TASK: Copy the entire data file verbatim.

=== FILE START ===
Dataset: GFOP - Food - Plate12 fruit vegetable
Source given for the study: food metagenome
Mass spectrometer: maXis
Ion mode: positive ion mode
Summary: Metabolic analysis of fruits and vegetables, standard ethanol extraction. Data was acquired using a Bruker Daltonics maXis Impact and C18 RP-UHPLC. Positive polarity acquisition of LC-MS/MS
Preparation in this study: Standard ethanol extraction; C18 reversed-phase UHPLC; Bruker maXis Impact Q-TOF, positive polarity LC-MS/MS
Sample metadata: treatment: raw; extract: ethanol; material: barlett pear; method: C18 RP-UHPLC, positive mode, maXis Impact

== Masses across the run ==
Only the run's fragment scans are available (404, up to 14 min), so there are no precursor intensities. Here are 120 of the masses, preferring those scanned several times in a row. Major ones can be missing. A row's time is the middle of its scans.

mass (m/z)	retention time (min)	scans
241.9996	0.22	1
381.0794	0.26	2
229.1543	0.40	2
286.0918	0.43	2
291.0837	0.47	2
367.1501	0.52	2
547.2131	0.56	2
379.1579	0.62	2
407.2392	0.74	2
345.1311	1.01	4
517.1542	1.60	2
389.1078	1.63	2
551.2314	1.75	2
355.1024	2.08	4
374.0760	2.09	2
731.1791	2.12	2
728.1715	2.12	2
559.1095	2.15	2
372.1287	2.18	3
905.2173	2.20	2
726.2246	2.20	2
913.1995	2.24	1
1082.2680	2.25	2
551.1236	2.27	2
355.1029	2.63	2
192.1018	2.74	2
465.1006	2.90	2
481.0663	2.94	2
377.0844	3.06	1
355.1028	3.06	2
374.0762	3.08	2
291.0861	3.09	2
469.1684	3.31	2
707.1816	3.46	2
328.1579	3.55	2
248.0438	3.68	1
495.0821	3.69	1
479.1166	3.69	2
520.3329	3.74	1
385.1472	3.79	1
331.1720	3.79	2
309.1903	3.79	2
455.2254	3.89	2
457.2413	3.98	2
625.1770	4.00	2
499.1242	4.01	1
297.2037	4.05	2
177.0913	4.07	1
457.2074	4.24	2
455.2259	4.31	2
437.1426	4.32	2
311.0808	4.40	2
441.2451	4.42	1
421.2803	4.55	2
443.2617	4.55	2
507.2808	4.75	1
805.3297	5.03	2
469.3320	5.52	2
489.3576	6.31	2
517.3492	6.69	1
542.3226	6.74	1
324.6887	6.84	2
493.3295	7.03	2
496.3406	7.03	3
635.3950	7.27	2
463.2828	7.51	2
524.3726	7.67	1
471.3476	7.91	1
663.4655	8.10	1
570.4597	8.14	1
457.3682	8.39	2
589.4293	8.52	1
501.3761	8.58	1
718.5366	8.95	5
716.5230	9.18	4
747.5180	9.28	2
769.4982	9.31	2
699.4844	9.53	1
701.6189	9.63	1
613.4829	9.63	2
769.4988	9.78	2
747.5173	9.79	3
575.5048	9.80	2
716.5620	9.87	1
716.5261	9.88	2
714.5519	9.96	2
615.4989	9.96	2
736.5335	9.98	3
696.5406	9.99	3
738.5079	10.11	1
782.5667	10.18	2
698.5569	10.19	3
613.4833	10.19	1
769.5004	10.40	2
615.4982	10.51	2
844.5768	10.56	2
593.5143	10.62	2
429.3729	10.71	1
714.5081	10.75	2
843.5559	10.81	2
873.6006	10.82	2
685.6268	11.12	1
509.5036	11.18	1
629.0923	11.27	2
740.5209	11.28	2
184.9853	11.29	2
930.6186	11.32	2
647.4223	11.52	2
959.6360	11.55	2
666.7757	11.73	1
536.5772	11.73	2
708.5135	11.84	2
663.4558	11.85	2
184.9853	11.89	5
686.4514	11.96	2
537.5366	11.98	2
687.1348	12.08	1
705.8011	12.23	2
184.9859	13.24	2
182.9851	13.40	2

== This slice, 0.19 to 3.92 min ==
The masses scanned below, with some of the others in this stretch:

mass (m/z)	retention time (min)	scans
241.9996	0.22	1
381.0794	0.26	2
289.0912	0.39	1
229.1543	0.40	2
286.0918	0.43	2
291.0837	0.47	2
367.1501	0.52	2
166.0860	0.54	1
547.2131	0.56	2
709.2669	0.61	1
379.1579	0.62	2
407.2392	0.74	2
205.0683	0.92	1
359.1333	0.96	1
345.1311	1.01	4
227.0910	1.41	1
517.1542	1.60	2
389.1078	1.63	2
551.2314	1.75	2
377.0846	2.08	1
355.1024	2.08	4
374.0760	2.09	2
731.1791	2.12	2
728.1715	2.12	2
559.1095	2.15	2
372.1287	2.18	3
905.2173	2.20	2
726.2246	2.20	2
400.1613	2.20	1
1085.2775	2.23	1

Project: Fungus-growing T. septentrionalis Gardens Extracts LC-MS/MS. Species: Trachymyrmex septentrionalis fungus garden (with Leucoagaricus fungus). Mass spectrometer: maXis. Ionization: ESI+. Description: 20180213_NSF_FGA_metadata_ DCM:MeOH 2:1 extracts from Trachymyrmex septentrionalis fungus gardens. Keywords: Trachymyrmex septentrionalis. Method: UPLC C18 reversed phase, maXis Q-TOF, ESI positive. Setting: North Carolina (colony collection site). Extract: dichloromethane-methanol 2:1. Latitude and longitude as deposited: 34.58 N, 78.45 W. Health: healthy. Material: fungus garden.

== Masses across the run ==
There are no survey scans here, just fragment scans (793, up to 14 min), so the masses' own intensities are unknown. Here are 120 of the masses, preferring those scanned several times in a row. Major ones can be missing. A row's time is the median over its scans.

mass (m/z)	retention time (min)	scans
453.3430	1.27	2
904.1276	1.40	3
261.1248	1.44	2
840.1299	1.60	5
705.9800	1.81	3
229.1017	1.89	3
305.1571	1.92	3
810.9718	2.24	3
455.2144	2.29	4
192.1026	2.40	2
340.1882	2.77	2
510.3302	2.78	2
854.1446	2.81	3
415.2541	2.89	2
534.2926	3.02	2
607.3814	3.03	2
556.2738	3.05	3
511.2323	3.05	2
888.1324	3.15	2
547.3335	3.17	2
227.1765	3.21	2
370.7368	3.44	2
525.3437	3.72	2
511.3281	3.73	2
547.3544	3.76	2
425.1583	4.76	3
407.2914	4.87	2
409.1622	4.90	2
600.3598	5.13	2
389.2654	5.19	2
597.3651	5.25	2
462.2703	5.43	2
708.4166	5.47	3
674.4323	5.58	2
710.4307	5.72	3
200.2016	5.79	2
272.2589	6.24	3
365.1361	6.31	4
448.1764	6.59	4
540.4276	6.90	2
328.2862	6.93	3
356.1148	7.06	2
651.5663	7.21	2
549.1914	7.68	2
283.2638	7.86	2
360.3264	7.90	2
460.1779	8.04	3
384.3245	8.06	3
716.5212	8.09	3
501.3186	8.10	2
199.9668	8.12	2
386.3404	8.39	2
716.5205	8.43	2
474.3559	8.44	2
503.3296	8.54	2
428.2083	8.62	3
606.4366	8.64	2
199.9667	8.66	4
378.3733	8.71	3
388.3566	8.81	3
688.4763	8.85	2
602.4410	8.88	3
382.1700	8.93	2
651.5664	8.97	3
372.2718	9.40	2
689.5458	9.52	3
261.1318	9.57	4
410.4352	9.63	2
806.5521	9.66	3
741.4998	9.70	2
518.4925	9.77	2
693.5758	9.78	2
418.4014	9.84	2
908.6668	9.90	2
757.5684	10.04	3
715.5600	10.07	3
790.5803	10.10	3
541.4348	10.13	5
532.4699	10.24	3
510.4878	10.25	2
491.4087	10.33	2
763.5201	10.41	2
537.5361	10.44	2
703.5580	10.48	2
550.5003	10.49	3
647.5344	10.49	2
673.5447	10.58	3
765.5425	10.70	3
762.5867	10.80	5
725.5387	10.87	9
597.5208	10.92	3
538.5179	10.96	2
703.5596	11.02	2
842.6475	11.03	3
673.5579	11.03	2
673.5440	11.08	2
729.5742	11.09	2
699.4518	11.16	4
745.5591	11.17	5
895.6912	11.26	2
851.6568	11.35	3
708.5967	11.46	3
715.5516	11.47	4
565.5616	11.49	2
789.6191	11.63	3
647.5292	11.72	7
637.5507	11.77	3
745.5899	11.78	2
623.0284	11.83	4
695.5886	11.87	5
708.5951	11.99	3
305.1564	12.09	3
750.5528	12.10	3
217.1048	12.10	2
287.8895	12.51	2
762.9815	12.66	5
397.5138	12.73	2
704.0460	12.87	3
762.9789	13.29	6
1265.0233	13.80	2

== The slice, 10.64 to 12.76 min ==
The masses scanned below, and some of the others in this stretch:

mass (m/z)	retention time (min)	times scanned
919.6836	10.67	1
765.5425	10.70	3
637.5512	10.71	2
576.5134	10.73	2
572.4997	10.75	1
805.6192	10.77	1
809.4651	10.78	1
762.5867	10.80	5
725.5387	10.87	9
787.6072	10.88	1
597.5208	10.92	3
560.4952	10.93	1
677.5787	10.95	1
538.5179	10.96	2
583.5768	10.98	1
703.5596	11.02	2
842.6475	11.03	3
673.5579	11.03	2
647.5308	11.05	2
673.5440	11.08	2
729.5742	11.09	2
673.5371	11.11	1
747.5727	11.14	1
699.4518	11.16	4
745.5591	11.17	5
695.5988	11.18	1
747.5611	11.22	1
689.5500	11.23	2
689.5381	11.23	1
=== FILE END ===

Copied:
Dataset: GFOP - Food - Plate12 fruit vegetable
Source given for the study: food metagenome
Mass spectrometer: maXis
Ion mode: positive ion mode
Summary: Metabolic analysis of fruits and vegetables, standard ethanol extraction. Data was acquired using a Bruker Daltonics maXis Impact and C18 RP-UHPLC. Positive polarity acquisition of LC-MS/MS
Preparation in this study: Standard ethanol extraction; C18 reversed-phase UHPLC; Bruker maXis Impact Q-TOF, positive polarity LC-MS/MS
Sample metadata: treatment: raw; extract: ethanol; material: barlett pear; method: C18 RP-UHPLC, positive mode, maXis Impact

== Masses across the run ==
Only the run's fragment scans are available (404, up to 14 min), so there are no precursor intensities. Here are 120 of the masses, preferring those scanned several times in a row. Major ones can be missing. A row's time is the middle of its scans.

mass (m/z)	retention time (min)	scans
241.9996	0.22	1
381.0794	0.26	2
229.1543	0.40	2
286.0918	0.43	2
291.0837	0.47	2
367.1501	0.52	2
547.2131	0.56	2
379.1579	0.62	2
407.2392	0.74	2
345.1311	1.01	4
517.1542	1.60	2
389.1078	1.63	2
551.2314	1.75	2
355.1024	2.08	4
374.0760	2.09	2
731.1791	2.12	2
728.1715	2.12	2
559.1095	2.15	2
372.1287	2.18	3
905.2173	2.20	2
726.2246	2.20	2
913.1995	2.24	1
1082.2680	2.25	2
551.1236	2.27	2
355.1029	2.63	2
192.1018	2.74	2
465.1006	2.90	2
481.0663	2.94	2
377.0844	3.06	1
355.1028	3.06	2
374.0762	3.08	2
291.0861	3.09	2
469.1684	3.31	2
707.1816	3.46	2
328.1579	3.55	2
248.0438	3.68	1
495.0821	3.69	1
479.1166	3.69	2
520.3329	3.74	1
385.1472	3.79	1
331.1720	3.79	2
309.1903	3.79	2
455.2254	3.89	2
457.2413	3.98	2
625.1770	4.00	2
499.1242	4.01	1
297.2037	4.05	2
177.0913	4.07	1
457.2074	4.24	2
455.2259	4.31	2
437.1426	4.32	2
311.0808	4.40	2
441.2451	4.42	1
421.2803	4.55	2
443.2617	4.55	2
507.2808	4.75	1
805.3297	5.03	2
469.3320	5.52	2
489.3576	6.31	2
517.3492	6.69	1
542.3226	6.74	1
324.6887	6.84	2
493.3295	7.03	2
496.3406	7.03	3
635.3950	7.27	2
463.2828	7.51	2
524.3726	7.67	1
471.3476	7.91	1
663.4655	8.10	1
570.4597	8.14	1
457.3682	8.39	2
589.4293	8.52	1
501.3761	8.58	1
718.5366	8.95	5
716.5230	9.18	4
747.5180	9.28	2
769.4982	9.31	2
699.4844	9.53	1
701.6189	9.63	1
613.4829	9.63	2
769.4988	9.78	2
747.5173	9.79	3
575.5048	9.80	2
716.5620	9.87	1
716.5261	9.88	2
714.5519	9.96	2
615.4989	9.96	2
736.5335	9.98	3
696.5406	9.99	3
738.5079	10.11	1
782.5667	10.18	2
698.5569	10.19	3
613.4833	10.19	1
769.5004	10.40	2
615.4982	10.51	2
844.5768	10.56	2
593.5143	10.62	2
429.3729	10.71	1
714.5081	10.75	2
843.5559	10.81	2
873.6006	10.82	2
685.6268	11.12	1
509.5036	11.18	1
629.0923	11.27	2
740.5209	11.28	2
184.9853	11.29	2
930.6186	11.32	2
647.4223	11.52	2
959.6360	11.55	2
666.7757	11.73	1
536.5772	11.73	2
708.5135	11.84	2
663.4558	11.85	2
184.9853	11.89	5
686.4514	11.96	2
537.5366	11.98	2
687.1348	12.08	1
705.8011	12.23	2
184.9859	13.24	2
182.9851	13.40	2

== This slice, 0.19 to 3.92 min ==
The masses scanned below, with some of the others in this stretch:

mass (m/z)	retention time (min)	scans
241.9996	0.22	1
381.0794	0.26	2
289.0912	0.39	1
229.1543	0.40	2
286.0918	0.43	2
291.0837	0.47	2
367.1501	0.52	2
166.0860	0.54	1
547.2131	0.56	2
709.2669	0.61	1
379.1579	0.62	2
407.2392	0.74	2
205.0683	0.92	1
359.1333	0.96	1
345.1311	1.01	4
227.0910	1.41	1
517.1542	1.60	2
389.1078	1.63	2
551.2314	1.75	2
377.0846	2.08	1
355.1024	2.08	4
374.0760	2.09	2
731.1791	2.12	2
728.1715	2.12	2
559.1095	2.15	2
372.1287	2.18	3
905.2173	2.20	2
726.2246	2.20	2
400.1613	2.20	1
1085.2775	2.23	1

Project: Fungus-growing T. septentrionalis Gardens Extracts LC-MS/MS. Species: Trachymyrmex septentrionalis fungus garden (with Leucoagaricus fungus). Mass spectrometer: maXis. Ionization: ESI+. Description: 20180213_NSF_FGA_metadata_ DCM:MeOH 2:1 extracts from Trachymyrmex septentrionalis fungus gardens. Keywords: Trachymyrmex septentrionalis. Method: UPLC C18 reversed phase, maXis Q-TOF, ESI positive. Setting: North Carolina (colony collection site). Extract: dichloromethane-methanol 2:1. Latitude and longitude as deposited: 34.58 N, 78.45 W. Health: healthy. Material: fungus garden.

== Masses across the run ==
There are no survey scans here, just fragment scans (793, up to 14 min), so the masses' own intensities are unknown. Here are 120 of the masses, preferring those scanned several times in a row. Major ones can be missing. A row's time is the median over its scans.

mass (m/z)	retention time (min)	scans
453.3430	1.27	2
904.1276	1.40	3
261.1248	1.44	2
840.1299	1.60	5
705.9800	1.81	3
229.1017	1.89	3
305.1571	1.92	3
810.9718	2.24	3
455.2144	2.29	4
192.1026	2.40	2
340.1882	2.77	2
510.3302	2.78	2
854.1446	2.81	3
415.2541	2.89	2
534.2926	3.02	2
607.3814	3.03	2
556.2738	3.05	3
511.2323	3.05	2
888.1324	3.15	2
547.3335	3.17	2
227.1765	3.21	2
370.7368	3.44	2
525.3437	3.72	2
511.3281	3.73	2
547.3544	3.76	2
425.1583	4.76	3
407.2914	4.87	2
409.1622	4.90	2
600.3598	5.13	2
389.2654	5.19	2
597.3651	5.25	2
462.2703	5.43	2
708.4166	5.47	3
674.4323	5.58	2
710.4307	5.72	3
200.2016	5.79	2
272.2589	6.24	3
365.1361	6.31	4
448.1764	6.59	4
540.4276	6.90	2
328.2862	6.93	3
356.1148	7.06	2
651.5663	7.21	2
549.1914	7.68	2
283.2638	7.86	2
360.3264	7.90	2
460.1779	8.04	3
384.3245	8.06	3
716.5212	8.09	3
501.3186	8.10	2
199.9668	8.12	2
386.3404	8.39	2
716.5205	8.43	2
474.3559	8.44	2
503.3296	8.54	2
428.2083	8.62	3
606.4366	8.64	2
199.9667	8.66	4
378.3733	8.71	3
388.3566	8.81	3
688.4763	8.85	2
602.4410	8.88	3
382.1700	8.93	2
651.5664	8.97	3
372.2718	9.40	2
689.5458	9.52	3
261.1318	9.57	4
410.4352	9.63	2
806.5521	9.66	3
741.4998	9.70	2
518.4925	9.77	2
693.5758	9.78	2
418.4014	9.84	2
908.6668	9.90	2
757.5684	10.04	3
715.5600	10.07	3
790.5803	10.10	3
541.4348	10.13	5
532.4699	10.24	3
510.4878	10.25	2
491.4087	10.33	2
763.5201	10.41	2
537.5361	10.44	2
703.5580	10.48	2
550.5003	10.49	3
647.5344	10.49	2
673.5447	10.58	3
765.5425	10.70	3
762.5867	10.80	5
725.5387	10.87	9
597.5208	10.92	3
538.5179	10.96	2
703.5596	11.02	2
842.6475	11.03	3
673.5579	11.03	2
673.5440	11.08	2
729.5742	11.09	2
699.4518	11.16	4
745.5591	11.17	5
895.6912	11.26	2
851.6568	11.35	3
708.5967	11.46	3
715.5516	11.47	4
565.5616	11.49	2
789.6191	11.63	3
647.5292	11.72	7
637.5507	11.77	3
745.5899	11.78	2
623.0284	11.83	4
695.5886	11.87	5
708.5951	11.99	3
305.1564	12.09	3
750.5528	12.10	3
217.1048	12.10	2
287.8895	12.51	2
762.9815	12.66	5
397.5138	12.73	2
704.0460	12.87	3
762.9789	13.29	6
1265.0233	13.80	2

== The slice, 10.64 to 12.76 min ==
The masses scanned below, and some of the others in this stretch:

mass (m/z)	retention time (min)	times scanned
919.6836	10.67	1
765.5425	10.70	3
637.5512	10.71	2
576.5134	10.73	2
572.4997	10.75	1
805.6192	10.77	1
809.4651	10.78	1
762.5867	10.80	5
725.5387	10.87	9
787.6072	10.88	1
597.5208	10.92	3
560.4952	10.93	1
677.5787	10.95	1
538.5179	10.96	2
583.5768	10.98	1
703.5596	11.02	2
842.6475	11.03	3
673.5579	11.03	2
647.5308	11.05	2
673.5440	11.08	2
729.5742	11.09	2
673.5371	11.11	1
747.5727	11.14	1
699.4518	11.16	4
745.5591	11.17	5
695.5988	11.18	1
747.5611	11.22	1
689.5500	11.23	2
689.5381	11.23	1